Busted Bakersfield Casino Also Had Stolen Firearms, 3,000 Rounds of Ammunition
Posted on: July 1, 2019, 05:08h.
Last updated on: July 1, 2019, 05:08h.
Sheriffs deputies in Kern County, California raided an unlicensed casino in South Bakersfield Saturday and found much more than just illegal gaming machines.
In addition to unearthing an eight-person fish table gaming console and six computer terminals used for unauthorized wagering, police found four firearms and 3,000 rounds of ammunition. Two of the guns were previously reported stolen.
The execution of the search warrant was the culmination of a week-long investigation by Metro Patrol deputies into the gambling activities at the location,” according to the Kern County Sheriffs Office. “Deputies located an eight-person ‘Fish Table’ gaming console and six computer terminals in the building.”
The stolen guns found on the premises along the 9700 block of Aim Avenue were a Glock Model 23 .40 caliber and a Beretta .22 caliber semi-automatic pistol.
Four arrests were made, including 36-year-old James Helm “for operating an illegal gambling operation, and conspiracy to commit a crime,” according to Kern County Sheriffs.
Thirty-seven-year-old Jeffrey Helm “was arrested for operating an illegal gambling casino, receiving stolen property, convicted felon in possession of a firearm, convicted felon in possession of ammunition, and conspiracy to commit a crime,” according to authorities.
He remains in custody on $145,000 bond and faces six felony counts. Two women, 46-year-old Maryanne Yeakley, and 28-year-old Angelica Crotwell, were arrested at the illegal gambling venue on outstanding misdemeanor warrants.
It’s Happened Before
In April, Kern County sheriffs broke up another unlicensed gambling ring in Bakersfield, finding another eight-person fish table game, more than $5,200 in cash and nearly 255 grams of methamphetamines.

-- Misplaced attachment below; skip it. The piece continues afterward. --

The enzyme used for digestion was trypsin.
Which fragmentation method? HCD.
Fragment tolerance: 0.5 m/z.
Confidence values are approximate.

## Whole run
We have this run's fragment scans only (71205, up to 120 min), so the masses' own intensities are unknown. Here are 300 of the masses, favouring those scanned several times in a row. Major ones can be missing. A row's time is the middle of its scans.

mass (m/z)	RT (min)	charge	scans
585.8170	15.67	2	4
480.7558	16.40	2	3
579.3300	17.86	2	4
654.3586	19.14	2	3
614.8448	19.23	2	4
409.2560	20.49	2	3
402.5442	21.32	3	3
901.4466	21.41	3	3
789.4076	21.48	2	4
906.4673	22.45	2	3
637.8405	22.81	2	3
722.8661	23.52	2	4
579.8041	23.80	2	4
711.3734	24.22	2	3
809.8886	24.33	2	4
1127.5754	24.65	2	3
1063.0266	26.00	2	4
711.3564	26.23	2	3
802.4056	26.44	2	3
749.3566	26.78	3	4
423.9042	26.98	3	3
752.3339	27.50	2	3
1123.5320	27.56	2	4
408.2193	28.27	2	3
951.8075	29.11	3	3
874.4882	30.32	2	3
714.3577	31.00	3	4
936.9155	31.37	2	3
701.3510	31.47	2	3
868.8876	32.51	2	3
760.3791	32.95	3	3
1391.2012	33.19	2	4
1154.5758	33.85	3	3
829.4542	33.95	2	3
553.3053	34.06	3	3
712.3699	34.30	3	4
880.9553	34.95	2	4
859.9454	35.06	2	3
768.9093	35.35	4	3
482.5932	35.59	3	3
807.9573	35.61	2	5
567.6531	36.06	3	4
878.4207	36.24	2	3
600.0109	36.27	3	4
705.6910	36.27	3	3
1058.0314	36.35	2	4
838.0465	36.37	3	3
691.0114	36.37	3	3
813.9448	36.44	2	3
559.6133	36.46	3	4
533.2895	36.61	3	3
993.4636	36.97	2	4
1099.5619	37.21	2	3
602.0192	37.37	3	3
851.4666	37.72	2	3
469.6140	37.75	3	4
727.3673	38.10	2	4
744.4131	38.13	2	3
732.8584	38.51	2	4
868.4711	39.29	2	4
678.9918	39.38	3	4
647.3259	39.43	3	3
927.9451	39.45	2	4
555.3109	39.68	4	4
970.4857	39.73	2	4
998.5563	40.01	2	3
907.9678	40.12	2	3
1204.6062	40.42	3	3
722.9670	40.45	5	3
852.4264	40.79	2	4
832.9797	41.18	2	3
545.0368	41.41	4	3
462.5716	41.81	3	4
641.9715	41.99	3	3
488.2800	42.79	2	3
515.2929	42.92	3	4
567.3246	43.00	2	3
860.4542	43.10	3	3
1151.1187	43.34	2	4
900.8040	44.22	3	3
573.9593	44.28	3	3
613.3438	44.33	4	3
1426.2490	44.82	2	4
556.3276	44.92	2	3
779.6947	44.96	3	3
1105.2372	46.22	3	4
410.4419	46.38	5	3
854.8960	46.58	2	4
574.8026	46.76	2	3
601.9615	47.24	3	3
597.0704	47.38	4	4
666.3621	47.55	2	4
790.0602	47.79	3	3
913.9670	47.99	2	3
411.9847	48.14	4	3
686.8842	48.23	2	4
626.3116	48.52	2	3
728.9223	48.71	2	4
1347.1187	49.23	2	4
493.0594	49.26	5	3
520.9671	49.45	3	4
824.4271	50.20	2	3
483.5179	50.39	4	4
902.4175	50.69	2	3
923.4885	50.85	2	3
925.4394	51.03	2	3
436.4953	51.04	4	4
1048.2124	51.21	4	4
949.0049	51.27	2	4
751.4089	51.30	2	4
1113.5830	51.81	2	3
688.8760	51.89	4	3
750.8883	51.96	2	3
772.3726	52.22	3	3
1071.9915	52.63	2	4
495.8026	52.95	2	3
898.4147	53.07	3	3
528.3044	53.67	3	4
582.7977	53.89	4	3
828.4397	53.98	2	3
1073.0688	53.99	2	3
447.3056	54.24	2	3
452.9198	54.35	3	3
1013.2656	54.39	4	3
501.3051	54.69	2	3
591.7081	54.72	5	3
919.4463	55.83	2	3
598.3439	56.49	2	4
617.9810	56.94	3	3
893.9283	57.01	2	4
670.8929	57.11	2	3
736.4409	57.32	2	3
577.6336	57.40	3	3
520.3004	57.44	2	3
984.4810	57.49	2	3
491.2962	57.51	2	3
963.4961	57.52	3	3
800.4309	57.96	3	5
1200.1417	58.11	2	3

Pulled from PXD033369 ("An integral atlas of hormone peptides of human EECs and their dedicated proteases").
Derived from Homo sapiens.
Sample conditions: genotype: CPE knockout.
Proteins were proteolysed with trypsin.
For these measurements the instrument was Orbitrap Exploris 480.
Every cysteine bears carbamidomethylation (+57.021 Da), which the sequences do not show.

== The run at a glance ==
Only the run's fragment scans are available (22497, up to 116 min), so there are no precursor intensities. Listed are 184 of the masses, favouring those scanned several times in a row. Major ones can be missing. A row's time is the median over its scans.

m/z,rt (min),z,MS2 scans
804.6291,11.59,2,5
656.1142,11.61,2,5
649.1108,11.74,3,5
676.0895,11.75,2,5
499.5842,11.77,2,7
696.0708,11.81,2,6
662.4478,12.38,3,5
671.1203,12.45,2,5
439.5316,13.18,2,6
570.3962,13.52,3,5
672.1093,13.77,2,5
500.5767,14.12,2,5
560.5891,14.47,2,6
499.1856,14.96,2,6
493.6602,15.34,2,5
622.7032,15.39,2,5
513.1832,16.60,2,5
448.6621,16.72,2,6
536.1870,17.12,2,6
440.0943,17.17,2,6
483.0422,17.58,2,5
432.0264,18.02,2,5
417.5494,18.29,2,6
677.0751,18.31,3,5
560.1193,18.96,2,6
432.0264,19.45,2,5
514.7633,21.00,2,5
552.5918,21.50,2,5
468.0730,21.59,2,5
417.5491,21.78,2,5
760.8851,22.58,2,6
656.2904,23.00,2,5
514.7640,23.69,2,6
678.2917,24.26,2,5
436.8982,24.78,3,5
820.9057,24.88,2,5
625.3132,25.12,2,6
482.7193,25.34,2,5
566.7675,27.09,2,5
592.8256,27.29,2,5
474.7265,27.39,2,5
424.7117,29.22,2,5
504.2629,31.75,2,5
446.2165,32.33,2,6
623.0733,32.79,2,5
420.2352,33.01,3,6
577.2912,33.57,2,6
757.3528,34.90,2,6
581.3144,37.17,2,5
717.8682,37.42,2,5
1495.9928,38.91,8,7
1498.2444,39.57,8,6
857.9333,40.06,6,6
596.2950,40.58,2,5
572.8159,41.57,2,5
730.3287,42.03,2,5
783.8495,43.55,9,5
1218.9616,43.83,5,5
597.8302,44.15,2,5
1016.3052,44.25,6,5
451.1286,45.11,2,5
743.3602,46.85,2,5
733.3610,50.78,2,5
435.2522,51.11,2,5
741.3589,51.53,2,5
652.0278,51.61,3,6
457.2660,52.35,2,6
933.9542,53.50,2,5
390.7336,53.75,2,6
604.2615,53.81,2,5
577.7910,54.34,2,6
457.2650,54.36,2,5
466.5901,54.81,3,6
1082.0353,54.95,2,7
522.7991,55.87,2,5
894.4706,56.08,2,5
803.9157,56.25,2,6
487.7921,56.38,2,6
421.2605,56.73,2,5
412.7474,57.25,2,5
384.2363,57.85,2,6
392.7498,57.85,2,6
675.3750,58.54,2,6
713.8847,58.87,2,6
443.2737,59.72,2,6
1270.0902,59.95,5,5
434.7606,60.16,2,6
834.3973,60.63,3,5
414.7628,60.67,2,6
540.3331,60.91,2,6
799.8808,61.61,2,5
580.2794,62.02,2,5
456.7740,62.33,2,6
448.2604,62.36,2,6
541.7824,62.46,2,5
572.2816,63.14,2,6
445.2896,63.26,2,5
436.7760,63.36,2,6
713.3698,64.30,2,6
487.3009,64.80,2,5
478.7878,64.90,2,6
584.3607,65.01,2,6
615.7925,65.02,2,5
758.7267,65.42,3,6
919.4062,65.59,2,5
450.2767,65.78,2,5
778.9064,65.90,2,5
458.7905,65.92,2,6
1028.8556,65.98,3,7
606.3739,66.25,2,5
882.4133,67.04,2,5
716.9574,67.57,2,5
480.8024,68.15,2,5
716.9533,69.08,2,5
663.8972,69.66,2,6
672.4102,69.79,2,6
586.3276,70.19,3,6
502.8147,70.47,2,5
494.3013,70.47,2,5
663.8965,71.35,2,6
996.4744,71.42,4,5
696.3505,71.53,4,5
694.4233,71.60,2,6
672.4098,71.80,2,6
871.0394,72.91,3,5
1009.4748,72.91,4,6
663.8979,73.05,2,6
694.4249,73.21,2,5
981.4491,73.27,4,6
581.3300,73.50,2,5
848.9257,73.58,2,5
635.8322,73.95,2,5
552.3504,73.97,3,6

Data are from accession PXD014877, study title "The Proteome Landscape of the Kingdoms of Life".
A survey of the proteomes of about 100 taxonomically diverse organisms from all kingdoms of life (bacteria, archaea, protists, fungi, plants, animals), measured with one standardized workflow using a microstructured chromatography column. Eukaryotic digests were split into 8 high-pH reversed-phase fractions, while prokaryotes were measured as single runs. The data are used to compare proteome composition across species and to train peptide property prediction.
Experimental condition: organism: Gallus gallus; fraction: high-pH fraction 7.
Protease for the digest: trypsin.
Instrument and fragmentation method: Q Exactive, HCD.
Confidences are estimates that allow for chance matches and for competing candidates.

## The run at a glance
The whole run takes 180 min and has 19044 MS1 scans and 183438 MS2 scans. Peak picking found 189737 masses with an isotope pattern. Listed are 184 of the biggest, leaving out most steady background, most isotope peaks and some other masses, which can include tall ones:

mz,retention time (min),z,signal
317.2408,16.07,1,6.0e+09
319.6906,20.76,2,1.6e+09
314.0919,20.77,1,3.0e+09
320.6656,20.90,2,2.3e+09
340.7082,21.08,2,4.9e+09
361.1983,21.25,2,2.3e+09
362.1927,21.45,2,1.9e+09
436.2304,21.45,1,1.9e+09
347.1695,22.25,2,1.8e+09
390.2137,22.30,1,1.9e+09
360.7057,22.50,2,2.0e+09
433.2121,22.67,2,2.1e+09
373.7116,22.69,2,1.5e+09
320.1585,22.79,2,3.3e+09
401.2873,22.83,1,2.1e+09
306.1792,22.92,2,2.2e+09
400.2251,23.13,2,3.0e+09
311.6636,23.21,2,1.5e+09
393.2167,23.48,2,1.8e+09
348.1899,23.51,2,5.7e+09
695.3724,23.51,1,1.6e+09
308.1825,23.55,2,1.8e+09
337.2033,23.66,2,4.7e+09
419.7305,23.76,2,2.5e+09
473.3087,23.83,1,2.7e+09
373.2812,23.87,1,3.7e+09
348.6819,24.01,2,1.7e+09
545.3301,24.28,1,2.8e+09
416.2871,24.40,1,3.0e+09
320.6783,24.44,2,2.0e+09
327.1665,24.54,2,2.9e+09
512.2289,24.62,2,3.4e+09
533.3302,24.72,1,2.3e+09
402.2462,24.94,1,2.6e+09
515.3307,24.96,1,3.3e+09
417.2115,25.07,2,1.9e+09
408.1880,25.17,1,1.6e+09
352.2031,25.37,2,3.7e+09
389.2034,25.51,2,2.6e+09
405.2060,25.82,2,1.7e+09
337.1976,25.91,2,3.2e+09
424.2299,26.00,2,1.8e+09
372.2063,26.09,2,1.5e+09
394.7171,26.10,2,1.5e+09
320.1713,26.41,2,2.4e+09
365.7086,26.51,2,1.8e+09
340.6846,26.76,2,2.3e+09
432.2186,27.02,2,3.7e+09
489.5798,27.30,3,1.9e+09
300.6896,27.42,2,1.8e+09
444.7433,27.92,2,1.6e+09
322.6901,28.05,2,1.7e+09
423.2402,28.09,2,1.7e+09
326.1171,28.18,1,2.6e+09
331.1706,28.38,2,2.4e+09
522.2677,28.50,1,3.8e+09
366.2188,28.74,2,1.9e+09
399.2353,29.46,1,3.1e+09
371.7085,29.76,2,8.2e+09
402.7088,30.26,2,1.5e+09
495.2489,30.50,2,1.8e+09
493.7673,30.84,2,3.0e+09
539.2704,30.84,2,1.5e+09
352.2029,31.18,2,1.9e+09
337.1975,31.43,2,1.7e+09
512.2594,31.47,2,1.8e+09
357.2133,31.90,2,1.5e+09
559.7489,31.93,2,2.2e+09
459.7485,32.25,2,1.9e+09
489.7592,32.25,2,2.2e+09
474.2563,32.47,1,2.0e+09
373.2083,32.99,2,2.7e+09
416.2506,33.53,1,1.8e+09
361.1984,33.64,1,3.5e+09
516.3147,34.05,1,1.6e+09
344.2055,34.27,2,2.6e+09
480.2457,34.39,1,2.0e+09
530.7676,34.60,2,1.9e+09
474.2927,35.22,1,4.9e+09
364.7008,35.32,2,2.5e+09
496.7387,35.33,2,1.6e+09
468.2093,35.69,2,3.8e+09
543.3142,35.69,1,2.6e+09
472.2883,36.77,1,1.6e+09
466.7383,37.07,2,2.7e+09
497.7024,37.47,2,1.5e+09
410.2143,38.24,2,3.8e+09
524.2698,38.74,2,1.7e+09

The following month, deputies there were called to a local tavern after 911 dispatch reported a man on the premises was brandishing a gun. Upon arrival, police discovered another illicit gaming operation, including a fish table and some cash.
The closest legitimate gaming property to these goings on is the Golden West Casino in Bakersfield, which features table games and poker, but no slot machines.
While California borders Nevada, the gambling mecca of the US, the Golden State is home to dozens of tribal casinos. The state’s tribal gaming properties account for about a quarter of gross gaming receipts (GGR) at all US Native American casinos.
California has more than 70 tribal gaming venues. In the first quarter, the state’s Indian gaming revenue sharing trust fund (RSTF) distributed $19.8 million, or $275,000 apiece, to over 70 California tribes, according to the California Gambling Control Commission (CGCC).
Strict California Laws
Punishments for illegal gambling vary from state to state and in California those penalties get progressively stiffer the more times an offender is prosecuted on related charges.
California penal code 330a outlines some of the standards for prosecuting proprietors of illegal gambling operations where physical structures are involved, such as the one in Bakersfield.
“Every person, who has in his or her possession or under his or her control, either as owner, lessee, agent, employee, mortgagee, or otherwise, or who permits to be placed, maintained, or kept in any room, space, inclosure, or building owned, leased, or occupied by him or her, or under his or her management or control, any slot or card machine, contrivance, appliance or mechanical device, upon the result of action of which money or other valuable thing is staked or hazarded, and which is operated, or played, by placing or depositing therein any coins, checks, slugs, balls, or other articles or device, or in any other manner and by means whereof, or as a result of the operation of which any merchandise, money, representative or articles of value, checks, or tokens, redeemable in or exchangeable for money or any other thing of value, is won or lost, or taken from or obtained from the machine, when the result of action or operation of the machine,” would be guilty of a misdemeanor according to California law.
A first time offender could face fines of $500 to $1,000 and nominal jail time, but a third offense could result in fines of $10,000 to $25,000 and up to a year in prison.
California, home to some of the strictest gun laws in the US, treats possession of a stolen firearm as a felony.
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